Call for Papers
Determining the satisfiability of first-order formulas modulo background theories, known as the Satisfiability Modulo Theories (SMT) problem, has proved to be an enabling technology for verification, synthesis, test generation, compiler optimization, scheduling, and other areas. The success of SMT techniques depends on the development of both domain-specific decision procedures for each background theory (e.g., linear arithmetic, the theory of arrays, or the theory of bit-vectors) and combination methods that allow one to obtain more versatile SMT tools, usually leveraging Boolean satisfiability (SAT) solvers. These ingredients together make SMT techniques well-suited for use in larger automated reasoning and verification efforts.
Aims and Scope
The aim of the workshop is to bring together researchers and users of SMT tools and techniques. Relevant topics include but are not limited to:
- Decision procedures and theories of interest
- Combinations of decision procedures
- Novel implementation techniques
- Benchmarks and evaluation methodologies
- Applications and case studies
- Theoretical results
Papers on pragmatic aspects of implementing and using SMT tools, as well as novel applications of SMT, are especially encouraged.
- Submission deadline:
April 15, 2016May 1, 2016 (Extended)
- Notification: May 20, 2016
- Camera ready versions due: May 27, 2016
- Workshop: July 1-2, 2016
Paper submission and Proceedings
Three categories of submissions are invited:
- Extended abstracts: given the informal style of the workshop, we strongly encourage the submission of preliminary reports of work in progress. They may range in length from very short (a couple of pages) to the full 10 pages and they will be judged based on the expected level of interest for the SMT community. They will be included in the informal proceedings.
- Original papers: contain original research (simultaneous submissions are not allowed) and sufficient detail to assess the merits and relevance of the submission. For papers reporting experimental results, authors are strongly encouraged to make their data available.
- Presentation-only papers: describe work recently published or submitted and will not be included in the proceedings. We see this as a way to provide additional access to important developments that SMT Workshop attendees may be unaware of.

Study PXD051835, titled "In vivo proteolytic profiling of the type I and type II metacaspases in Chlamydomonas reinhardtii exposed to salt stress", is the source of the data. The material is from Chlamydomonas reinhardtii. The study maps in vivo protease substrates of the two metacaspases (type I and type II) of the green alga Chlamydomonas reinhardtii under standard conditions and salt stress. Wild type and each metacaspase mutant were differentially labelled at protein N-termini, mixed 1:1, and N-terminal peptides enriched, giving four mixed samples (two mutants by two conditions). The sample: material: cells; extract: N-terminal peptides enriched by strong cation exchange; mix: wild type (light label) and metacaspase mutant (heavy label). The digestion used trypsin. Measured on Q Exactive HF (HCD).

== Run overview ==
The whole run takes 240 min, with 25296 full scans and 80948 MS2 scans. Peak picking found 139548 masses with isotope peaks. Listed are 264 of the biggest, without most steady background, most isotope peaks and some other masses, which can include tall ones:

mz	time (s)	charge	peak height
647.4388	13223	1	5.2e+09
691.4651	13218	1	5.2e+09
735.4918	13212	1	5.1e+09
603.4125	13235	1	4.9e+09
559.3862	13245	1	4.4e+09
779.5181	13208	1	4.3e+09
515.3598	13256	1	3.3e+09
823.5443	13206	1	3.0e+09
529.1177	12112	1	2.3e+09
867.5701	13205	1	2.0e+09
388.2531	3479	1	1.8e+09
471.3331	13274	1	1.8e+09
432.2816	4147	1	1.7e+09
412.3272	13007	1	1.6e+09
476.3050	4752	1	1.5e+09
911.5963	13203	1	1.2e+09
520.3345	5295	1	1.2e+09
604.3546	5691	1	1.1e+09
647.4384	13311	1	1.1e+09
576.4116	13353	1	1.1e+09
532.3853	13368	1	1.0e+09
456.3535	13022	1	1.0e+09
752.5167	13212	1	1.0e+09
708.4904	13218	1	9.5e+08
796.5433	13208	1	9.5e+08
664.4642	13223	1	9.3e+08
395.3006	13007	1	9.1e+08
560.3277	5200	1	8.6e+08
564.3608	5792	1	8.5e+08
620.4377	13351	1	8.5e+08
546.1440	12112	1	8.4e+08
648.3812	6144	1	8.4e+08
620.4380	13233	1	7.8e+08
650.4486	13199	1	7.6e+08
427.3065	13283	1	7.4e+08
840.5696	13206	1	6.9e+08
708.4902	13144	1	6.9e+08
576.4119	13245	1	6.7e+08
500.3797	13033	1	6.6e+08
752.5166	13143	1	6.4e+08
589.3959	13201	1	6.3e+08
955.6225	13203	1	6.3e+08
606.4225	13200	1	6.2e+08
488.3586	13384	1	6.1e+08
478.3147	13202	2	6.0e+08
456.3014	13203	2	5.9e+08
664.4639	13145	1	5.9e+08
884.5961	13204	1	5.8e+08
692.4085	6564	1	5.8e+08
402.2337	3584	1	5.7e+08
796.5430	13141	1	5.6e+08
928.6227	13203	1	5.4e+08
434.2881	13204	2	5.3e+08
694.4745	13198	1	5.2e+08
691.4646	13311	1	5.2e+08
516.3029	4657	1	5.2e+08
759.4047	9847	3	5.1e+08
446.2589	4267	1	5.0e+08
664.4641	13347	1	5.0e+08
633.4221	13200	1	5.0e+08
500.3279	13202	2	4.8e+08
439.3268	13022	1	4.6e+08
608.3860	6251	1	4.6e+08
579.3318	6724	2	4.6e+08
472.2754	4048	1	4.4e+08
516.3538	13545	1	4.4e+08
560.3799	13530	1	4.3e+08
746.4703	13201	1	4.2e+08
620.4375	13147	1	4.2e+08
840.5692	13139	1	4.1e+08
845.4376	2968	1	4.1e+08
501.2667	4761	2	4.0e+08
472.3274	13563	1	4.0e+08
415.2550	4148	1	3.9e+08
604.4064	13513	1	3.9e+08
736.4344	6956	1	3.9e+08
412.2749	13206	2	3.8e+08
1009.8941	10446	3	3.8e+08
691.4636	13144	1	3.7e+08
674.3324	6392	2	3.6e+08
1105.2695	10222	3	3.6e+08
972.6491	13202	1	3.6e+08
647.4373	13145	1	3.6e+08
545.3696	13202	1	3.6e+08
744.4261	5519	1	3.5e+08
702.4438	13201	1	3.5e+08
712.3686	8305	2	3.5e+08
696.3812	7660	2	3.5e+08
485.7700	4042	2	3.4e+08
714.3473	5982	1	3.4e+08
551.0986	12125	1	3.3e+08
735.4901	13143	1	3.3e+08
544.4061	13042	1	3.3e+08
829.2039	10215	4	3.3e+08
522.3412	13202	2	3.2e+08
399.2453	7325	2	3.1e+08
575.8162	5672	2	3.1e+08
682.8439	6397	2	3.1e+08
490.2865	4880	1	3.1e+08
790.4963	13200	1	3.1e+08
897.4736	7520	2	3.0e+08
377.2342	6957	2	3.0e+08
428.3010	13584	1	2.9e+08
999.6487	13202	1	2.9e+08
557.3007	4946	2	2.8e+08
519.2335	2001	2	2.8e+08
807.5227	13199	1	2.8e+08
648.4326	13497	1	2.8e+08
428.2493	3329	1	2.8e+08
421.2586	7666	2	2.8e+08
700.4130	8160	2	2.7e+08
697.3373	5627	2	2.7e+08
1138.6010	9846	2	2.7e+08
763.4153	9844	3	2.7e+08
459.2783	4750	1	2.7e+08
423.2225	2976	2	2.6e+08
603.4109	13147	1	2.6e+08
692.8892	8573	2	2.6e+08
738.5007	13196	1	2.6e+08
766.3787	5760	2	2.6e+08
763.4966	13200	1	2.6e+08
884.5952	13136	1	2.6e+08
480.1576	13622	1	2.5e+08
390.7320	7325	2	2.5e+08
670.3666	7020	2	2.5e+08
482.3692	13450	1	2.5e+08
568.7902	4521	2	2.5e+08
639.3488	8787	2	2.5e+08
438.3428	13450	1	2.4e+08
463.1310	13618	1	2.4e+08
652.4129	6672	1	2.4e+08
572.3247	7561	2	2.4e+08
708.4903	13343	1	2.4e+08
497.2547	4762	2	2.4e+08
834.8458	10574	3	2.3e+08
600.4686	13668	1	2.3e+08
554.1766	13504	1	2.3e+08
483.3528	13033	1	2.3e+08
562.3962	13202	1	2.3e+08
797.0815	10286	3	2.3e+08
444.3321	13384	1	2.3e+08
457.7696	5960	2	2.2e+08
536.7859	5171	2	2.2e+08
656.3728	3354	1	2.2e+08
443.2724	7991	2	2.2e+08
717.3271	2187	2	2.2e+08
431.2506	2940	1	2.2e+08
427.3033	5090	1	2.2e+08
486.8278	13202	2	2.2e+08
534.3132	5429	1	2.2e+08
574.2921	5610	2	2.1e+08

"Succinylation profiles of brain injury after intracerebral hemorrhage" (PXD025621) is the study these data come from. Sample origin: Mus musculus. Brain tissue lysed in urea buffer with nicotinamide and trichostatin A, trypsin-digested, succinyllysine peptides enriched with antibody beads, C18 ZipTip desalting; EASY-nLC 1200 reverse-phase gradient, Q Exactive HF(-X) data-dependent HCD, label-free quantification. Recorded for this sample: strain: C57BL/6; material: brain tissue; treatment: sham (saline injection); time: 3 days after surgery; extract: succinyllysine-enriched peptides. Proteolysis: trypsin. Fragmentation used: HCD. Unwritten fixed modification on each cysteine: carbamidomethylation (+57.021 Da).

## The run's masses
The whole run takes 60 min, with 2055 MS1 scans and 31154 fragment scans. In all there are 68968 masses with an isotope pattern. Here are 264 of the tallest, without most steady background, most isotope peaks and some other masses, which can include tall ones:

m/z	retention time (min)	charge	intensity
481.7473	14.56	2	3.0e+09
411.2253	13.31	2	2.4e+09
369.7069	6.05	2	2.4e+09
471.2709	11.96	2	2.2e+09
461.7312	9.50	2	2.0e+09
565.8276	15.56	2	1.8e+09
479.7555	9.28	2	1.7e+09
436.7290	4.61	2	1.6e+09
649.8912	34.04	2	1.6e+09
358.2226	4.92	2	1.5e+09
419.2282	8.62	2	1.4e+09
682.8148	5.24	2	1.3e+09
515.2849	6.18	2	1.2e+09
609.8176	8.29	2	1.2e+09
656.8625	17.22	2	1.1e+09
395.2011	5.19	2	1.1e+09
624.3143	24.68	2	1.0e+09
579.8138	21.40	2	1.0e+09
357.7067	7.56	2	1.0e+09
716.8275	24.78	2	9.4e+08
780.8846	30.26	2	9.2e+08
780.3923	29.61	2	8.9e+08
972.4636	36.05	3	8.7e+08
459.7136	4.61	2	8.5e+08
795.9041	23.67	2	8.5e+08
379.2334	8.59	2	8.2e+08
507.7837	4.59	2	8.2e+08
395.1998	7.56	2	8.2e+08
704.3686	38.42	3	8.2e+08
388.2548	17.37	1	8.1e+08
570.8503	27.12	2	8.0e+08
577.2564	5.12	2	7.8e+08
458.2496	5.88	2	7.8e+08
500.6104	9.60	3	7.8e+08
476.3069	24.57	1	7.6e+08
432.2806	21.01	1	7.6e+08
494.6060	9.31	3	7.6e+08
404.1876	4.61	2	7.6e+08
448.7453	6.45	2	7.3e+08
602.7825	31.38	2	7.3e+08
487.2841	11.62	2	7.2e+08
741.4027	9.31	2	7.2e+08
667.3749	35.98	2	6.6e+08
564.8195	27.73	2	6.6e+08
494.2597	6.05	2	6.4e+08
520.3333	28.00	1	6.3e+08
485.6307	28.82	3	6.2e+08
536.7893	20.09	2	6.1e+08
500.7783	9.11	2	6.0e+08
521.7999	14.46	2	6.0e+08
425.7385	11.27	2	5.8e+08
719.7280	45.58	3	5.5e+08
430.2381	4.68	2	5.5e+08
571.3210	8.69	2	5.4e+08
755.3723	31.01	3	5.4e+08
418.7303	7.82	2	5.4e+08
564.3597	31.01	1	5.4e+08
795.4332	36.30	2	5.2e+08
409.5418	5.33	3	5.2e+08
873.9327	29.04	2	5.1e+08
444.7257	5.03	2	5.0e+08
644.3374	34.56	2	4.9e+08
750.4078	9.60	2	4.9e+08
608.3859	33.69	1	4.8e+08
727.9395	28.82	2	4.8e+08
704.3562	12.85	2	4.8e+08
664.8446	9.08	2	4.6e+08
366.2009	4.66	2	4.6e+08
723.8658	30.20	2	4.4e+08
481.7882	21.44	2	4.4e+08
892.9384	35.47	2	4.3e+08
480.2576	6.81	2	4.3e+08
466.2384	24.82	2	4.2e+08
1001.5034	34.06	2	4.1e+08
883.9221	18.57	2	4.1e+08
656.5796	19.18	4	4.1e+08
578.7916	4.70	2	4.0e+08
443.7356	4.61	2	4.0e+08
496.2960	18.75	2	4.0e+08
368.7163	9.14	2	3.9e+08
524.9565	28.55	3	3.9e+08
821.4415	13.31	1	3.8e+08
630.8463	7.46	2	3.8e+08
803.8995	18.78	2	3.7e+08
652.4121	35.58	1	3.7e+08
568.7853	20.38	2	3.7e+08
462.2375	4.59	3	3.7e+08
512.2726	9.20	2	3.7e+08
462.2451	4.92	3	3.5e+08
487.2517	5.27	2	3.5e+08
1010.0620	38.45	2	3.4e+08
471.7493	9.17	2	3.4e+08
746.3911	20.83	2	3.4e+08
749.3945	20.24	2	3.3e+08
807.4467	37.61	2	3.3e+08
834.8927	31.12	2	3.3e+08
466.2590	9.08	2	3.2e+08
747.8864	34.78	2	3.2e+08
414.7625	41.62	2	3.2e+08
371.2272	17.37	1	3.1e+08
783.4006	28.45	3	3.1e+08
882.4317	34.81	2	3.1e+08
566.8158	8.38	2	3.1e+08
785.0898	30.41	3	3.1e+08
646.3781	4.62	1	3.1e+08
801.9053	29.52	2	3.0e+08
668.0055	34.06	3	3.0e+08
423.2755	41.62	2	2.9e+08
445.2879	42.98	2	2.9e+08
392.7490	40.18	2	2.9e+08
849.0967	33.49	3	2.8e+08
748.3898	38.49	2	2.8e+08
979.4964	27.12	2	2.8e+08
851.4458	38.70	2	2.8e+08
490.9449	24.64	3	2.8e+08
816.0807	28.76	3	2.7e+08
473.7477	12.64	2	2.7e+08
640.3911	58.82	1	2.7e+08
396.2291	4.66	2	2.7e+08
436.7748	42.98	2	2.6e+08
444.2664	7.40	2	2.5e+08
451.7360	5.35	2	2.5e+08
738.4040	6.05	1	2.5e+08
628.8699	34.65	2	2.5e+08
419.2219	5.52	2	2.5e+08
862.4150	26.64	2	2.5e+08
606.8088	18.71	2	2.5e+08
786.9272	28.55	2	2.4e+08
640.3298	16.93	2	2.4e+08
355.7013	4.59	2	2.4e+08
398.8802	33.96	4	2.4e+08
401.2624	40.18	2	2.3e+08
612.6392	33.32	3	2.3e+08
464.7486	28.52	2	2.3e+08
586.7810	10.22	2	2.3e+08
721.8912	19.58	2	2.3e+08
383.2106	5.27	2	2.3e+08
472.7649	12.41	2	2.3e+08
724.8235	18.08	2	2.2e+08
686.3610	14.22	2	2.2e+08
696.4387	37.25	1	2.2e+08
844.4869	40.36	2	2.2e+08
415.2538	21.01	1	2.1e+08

Papers in all three categories will be peer-reviewed. Papers should not exceed 10 pages and should be in standard-conforming PDF. Technical details may be included in an appendix to be read at the reviewers' discretion. Final versions should be prepared in LaTeX using the easychair.cls class file.
To submit a paper, go to the EasyChair SMT page and follow the instructions there.
Encouraging Student Participation through the Morgan Deters Travel Award
The Morgan Deters Travel Award was created to honor the memory of Morgan Deters, for his contributions to the theory and practice of SMT. The award is intended to enable selected students to attend the SMT workshop by partially covering their workshop-related expenses. While preference will be given to students who will play an active role in the workshop, students who do not expect to give presentations, including students who have just begun their research, or are considering the field, are encouraged to apply.
The application includes a short recommendation letter written by the student's supervisor. Applications should be submitted by June 5.
Donations to the travel award fund are welcome at the following website.
- Erika Ábrahám (RWTH Aachen)
- Nikolaj Bjorner (Microsoft Research)
- Jasmin Christian Blanchette (Inria Nancy & LORIA)
- Sylvain Conchon (Université Paris-Sud)
- Leonardo de Moura (Microsoft Research)
- Rayna Dimitrova (MPI-SWS)
- Pascal Fontaine (Université de Lorraine)
- Alberto Griggio (Fondazione Bruno Kessler)
- Liana Hadarean (Synopsys)
- Jochen Hoenicke (Universität Freiburg)
- Dejan Jovanović (SRI International)
- David Monniaux (VERIMAG)
- Alexander Nadel (Intel)
- Albert Oliveras (Technical University of Catalonia)
- Andrew Reynolds (University of Iowa)
- Enric Rodríguez Carbonell (Technical University of Catalonia)
- Philipp Rümmer (Uppsala University)
- Roberto Sebastiani (Università di Trento )
- Cesare Tinelli (University of Iowa)
- Thomas Wies (NYU)
- Damien Zufferey (MIT)
Bruno Dutertre, SRI International
Bruno Dutertre is a Staff Scientist at SRI International, Menlo Park. CA. His research interests include formal methods and their application to the verification of high-integrity systems. At SRI, he maintains and develops formal methods tools, such as, model checkers and SMT solvers. He is the main developer and maintainer of the Yices 2 SMT Solver.
Other speakers will be announced soon.